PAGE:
When John Lawson was a teenager, he started playing guitar and writing songs. Right around that same time, he discovered poetry. “I wanted to grow up to be John Lennon,” he says.
OK, so Lawson didn’t become a Beatle, but he’s done just fine for himself – and for Robert Morris University. An accomplished poet and playwright, Lawson is an associate professor of English studies of RMU. He is among three writers honored this year St. Andrews Presbyterian College in North Carolina with the school’s Ethel N. Fortner Writer and Community Award.
Ethel N. Fortner (1907–1987), a frequent contributor to the St. Andrews Review and editor of Human Voice Quarterly, was an accomplished poet, critic, and editor who believed strongly in community support of the craft of writing. This annual award, created by St. Andrews in 1986, is given to individuals who make exceptional contributions to the writing community.
Lawson, a St. Andrew’s alum, received the award because of his writing and because of the various forms of community involvement he’s had through the years, starting with his service as a community organizer in largely Black communities during the early ‘70s.
“I helped to set up black shadow governments in the rural areas of Virginia, where black people were heavily discriminated against by the regular county governments,” he says, adding that the project was developed by Donald L. Anderson, a former staffer for U.S. Rep. Adam Clayton Powell, Jr. “It was a wonderful opportunity to immerse myself in Black culture for a couple of years – an experience I'll never forget.”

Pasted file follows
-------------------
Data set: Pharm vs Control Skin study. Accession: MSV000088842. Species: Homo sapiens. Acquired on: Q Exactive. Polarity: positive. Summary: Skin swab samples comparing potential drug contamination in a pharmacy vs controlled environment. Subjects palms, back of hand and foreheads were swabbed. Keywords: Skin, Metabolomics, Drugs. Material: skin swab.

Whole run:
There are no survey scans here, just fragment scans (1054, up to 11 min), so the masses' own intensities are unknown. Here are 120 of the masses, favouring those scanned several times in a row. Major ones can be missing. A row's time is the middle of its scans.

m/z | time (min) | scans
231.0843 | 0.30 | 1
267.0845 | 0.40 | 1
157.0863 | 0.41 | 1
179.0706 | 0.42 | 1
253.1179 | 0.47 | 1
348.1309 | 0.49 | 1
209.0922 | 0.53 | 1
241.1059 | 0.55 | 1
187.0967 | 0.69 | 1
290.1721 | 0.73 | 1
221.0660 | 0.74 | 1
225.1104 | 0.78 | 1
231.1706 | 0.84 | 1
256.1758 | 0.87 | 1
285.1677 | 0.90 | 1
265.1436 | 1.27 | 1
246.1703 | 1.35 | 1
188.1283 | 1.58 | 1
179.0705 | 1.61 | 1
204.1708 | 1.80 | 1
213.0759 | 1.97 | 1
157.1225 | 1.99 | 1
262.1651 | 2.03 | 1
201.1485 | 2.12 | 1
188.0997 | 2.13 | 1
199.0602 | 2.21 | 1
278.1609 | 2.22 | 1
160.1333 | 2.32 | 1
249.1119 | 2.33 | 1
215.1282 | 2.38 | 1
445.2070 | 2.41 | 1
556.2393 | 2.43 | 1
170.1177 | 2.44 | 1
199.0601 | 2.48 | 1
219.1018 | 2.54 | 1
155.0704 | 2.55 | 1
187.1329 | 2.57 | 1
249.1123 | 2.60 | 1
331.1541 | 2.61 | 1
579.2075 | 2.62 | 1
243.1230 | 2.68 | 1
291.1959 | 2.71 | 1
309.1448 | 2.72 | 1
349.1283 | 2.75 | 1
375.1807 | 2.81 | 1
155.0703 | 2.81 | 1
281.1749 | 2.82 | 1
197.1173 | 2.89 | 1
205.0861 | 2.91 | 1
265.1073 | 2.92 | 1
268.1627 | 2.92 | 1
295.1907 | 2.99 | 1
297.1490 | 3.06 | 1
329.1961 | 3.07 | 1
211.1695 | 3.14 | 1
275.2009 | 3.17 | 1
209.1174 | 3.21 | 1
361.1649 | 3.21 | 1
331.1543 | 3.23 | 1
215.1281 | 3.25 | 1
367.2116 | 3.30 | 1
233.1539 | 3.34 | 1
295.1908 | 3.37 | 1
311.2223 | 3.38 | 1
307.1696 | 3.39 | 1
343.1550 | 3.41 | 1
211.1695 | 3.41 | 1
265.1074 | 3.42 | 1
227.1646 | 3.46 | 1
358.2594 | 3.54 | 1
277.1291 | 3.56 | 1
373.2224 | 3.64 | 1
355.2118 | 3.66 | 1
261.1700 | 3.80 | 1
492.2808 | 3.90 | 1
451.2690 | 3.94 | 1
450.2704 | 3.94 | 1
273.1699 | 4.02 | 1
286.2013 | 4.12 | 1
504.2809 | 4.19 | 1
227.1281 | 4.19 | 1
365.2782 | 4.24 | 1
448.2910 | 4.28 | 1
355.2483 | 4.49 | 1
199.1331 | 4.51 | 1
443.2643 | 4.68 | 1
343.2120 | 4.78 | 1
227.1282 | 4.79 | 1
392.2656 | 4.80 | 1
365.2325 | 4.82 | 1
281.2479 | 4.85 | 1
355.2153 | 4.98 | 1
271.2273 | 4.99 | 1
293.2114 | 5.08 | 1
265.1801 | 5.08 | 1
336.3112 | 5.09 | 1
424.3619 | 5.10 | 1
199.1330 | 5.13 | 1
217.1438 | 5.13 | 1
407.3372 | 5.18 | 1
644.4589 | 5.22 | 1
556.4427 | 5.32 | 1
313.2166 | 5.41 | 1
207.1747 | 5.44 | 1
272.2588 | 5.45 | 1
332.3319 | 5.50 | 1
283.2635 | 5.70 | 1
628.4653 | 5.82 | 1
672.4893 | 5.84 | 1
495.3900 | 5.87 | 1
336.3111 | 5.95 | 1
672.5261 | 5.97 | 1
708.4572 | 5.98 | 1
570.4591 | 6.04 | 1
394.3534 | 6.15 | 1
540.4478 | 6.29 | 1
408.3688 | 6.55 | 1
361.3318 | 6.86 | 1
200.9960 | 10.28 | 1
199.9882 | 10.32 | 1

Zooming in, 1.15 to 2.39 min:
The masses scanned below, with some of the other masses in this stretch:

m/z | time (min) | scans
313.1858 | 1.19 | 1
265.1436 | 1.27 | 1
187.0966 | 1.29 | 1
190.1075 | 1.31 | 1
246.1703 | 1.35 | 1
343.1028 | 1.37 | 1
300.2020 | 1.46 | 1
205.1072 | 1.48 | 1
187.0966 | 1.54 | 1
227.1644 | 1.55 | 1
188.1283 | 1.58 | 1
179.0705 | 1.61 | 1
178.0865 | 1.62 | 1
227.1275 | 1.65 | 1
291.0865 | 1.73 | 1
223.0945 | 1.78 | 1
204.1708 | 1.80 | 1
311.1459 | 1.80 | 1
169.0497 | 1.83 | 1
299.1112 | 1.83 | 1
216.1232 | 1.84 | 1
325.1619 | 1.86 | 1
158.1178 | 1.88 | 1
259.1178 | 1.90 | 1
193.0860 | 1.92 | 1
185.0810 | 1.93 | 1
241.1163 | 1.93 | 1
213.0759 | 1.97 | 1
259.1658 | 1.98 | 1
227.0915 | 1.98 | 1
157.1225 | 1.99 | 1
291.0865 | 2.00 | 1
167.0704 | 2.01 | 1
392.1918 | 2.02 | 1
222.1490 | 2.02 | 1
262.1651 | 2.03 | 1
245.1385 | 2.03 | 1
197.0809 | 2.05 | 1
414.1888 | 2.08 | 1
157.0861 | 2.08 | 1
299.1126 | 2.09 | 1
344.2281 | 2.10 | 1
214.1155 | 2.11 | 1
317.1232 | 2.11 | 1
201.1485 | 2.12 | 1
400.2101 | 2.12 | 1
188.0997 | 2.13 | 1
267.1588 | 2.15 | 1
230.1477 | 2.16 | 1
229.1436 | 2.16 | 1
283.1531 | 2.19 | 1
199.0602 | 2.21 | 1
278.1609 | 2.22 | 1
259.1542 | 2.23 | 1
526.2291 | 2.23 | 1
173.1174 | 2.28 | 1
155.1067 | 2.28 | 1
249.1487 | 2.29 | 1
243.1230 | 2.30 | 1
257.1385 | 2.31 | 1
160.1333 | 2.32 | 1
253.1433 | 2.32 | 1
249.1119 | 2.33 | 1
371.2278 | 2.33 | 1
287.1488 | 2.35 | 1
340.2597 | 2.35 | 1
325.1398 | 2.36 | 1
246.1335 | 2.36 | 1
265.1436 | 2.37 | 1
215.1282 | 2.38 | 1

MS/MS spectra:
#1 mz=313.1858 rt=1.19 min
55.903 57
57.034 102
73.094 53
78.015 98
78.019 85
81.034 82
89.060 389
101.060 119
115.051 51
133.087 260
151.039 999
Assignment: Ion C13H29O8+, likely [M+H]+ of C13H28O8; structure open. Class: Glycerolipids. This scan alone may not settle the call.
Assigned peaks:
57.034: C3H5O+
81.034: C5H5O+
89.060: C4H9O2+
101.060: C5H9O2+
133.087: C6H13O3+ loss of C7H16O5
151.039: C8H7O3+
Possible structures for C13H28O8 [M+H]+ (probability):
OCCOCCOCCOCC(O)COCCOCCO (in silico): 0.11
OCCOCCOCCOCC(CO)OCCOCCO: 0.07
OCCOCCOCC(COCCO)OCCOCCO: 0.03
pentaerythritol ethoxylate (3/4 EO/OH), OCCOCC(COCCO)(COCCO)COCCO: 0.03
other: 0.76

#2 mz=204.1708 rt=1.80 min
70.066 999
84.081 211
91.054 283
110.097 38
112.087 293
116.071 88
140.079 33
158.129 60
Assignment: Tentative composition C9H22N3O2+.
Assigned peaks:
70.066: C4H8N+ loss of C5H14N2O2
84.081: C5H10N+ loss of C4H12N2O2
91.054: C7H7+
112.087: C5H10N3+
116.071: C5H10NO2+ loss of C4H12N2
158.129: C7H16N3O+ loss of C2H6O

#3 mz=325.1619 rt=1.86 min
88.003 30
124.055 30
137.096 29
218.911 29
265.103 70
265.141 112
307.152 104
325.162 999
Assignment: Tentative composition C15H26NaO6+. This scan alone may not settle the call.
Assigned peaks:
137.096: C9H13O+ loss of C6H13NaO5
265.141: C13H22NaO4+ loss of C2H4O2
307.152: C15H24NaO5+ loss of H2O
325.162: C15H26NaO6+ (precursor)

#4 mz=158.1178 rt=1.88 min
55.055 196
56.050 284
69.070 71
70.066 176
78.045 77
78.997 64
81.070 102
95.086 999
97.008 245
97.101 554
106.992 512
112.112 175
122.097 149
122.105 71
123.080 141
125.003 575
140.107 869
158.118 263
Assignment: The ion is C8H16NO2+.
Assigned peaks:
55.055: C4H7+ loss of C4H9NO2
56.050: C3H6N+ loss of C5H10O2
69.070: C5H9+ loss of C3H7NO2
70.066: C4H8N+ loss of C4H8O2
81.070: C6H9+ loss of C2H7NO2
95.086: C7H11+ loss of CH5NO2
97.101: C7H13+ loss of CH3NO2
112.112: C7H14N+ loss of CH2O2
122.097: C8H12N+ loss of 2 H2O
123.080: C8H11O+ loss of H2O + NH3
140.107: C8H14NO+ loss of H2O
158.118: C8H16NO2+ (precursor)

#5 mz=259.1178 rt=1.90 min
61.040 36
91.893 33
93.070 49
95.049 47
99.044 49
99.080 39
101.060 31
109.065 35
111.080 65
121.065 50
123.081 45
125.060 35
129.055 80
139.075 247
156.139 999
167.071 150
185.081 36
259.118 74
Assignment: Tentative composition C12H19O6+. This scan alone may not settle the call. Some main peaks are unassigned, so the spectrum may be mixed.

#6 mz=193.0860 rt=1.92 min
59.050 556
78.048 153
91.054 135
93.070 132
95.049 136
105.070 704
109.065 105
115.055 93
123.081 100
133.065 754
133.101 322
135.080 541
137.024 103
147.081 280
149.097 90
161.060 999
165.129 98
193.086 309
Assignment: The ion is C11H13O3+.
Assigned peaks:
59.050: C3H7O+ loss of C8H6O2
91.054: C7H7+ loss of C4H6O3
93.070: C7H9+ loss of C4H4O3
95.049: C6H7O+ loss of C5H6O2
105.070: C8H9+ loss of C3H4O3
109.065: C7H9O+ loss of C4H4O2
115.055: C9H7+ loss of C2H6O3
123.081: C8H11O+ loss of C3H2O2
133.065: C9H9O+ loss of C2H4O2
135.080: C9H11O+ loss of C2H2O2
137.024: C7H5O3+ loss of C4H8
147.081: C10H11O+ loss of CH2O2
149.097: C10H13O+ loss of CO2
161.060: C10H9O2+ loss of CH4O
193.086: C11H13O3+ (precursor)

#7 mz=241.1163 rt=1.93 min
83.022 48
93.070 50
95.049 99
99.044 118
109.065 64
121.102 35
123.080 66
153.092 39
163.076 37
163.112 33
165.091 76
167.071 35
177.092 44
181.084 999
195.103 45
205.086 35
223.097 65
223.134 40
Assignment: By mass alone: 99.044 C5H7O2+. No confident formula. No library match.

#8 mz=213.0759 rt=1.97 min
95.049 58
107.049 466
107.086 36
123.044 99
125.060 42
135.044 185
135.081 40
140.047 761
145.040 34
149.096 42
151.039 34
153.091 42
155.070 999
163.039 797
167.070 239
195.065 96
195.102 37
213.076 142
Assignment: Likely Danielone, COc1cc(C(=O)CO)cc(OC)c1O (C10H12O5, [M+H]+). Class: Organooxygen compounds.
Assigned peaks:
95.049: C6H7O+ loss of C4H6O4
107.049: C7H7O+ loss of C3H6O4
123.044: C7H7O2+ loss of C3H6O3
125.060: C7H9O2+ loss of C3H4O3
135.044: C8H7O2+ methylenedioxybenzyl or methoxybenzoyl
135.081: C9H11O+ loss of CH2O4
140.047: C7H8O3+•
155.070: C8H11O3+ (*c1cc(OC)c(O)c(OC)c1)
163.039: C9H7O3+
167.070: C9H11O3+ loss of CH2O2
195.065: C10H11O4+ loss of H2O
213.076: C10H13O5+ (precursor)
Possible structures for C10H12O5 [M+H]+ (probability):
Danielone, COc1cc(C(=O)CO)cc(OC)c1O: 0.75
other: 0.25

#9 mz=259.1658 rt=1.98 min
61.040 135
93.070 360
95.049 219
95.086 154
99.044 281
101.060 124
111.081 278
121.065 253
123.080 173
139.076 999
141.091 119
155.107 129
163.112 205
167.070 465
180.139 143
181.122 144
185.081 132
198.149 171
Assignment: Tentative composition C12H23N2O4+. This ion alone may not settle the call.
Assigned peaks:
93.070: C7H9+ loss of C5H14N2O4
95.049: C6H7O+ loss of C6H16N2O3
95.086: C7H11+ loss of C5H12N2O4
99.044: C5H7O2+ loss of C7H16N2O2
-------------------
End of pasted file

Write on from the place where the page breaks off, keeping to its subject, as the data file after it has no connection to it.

In addition to his master’s in English from Virginia Commonwealth University, Lawson also has a Ph.D. in English, with an emphasis in rhetoric, from Northern Illinois University. He taught creative writing at St. Andrews between 1996 and 1998 before coming to RMU, where he founded the university’s humanities core curriculum. “I wrote my doctoral dissertation on the rhetoric of business writing, so RMU seemed like a good fit for me.”
Lawson likes to use other poets' work as the spark for his own. “It's kind of like carrying on a conversation,” he says. Fortunately, he’s found plenty of inspiration here in Pittsburgh. “I've met some wonderful poets here, including my colleague Dr. Jay Carson, Jan Beatty, Ed Ochester, Sam Hazo, and the list goes on.”
He’s even recorded readings and interviews with quite a few of them for RMU Radio's “Literature Out Loud” show,” and often gets his students involved. “They seem to enjoy rubbing elbows with great writers,” he says.
Lawson has also served on the Board of Associates for Pittsburgh's own International Poetry Forum. His first collection of poetry, Generations, was published by St. Andrews College Press in 2007.
In addition to poetry, Lawson has developed a love of the stage. He wrote his first play, “Amis and Amile,” in 1980 for the Theater of the Deaf in his hometown of Richmond, Va. Based on a medieval legend that he ran across in a book by Walter Pater, Lawson, ever the poet, wrote the play’s dialogue entirely in verse. “[Pater] retold the story so beautifully that I suddenly saw it unfolding onstage; I couldn't help sitting down to write it as a play.” In the play, the deaf actors performed their dialogue in American Sign Language while translators spoke the lines. “The production was incredibly beautiful,” says Lawson. “It looked like a strange ballet of some sort.”
Lawson was integral in the development of the RMU’s innovative Communications Skills Program, which focuses on strengthening all students’ writing and speaking skills to better prepare them for an ever more diverse and interconnected global economy.
“The English program here at RMU has really taken off,” he says, “probably because we emphasize English as a practical major. We have lots of students getting certified to teach, and we offer career-building experience through internships and projects in editing, publishing, creative writing, and writing for film and television.”
Currently, Lawson is working on another play and several poetry projects.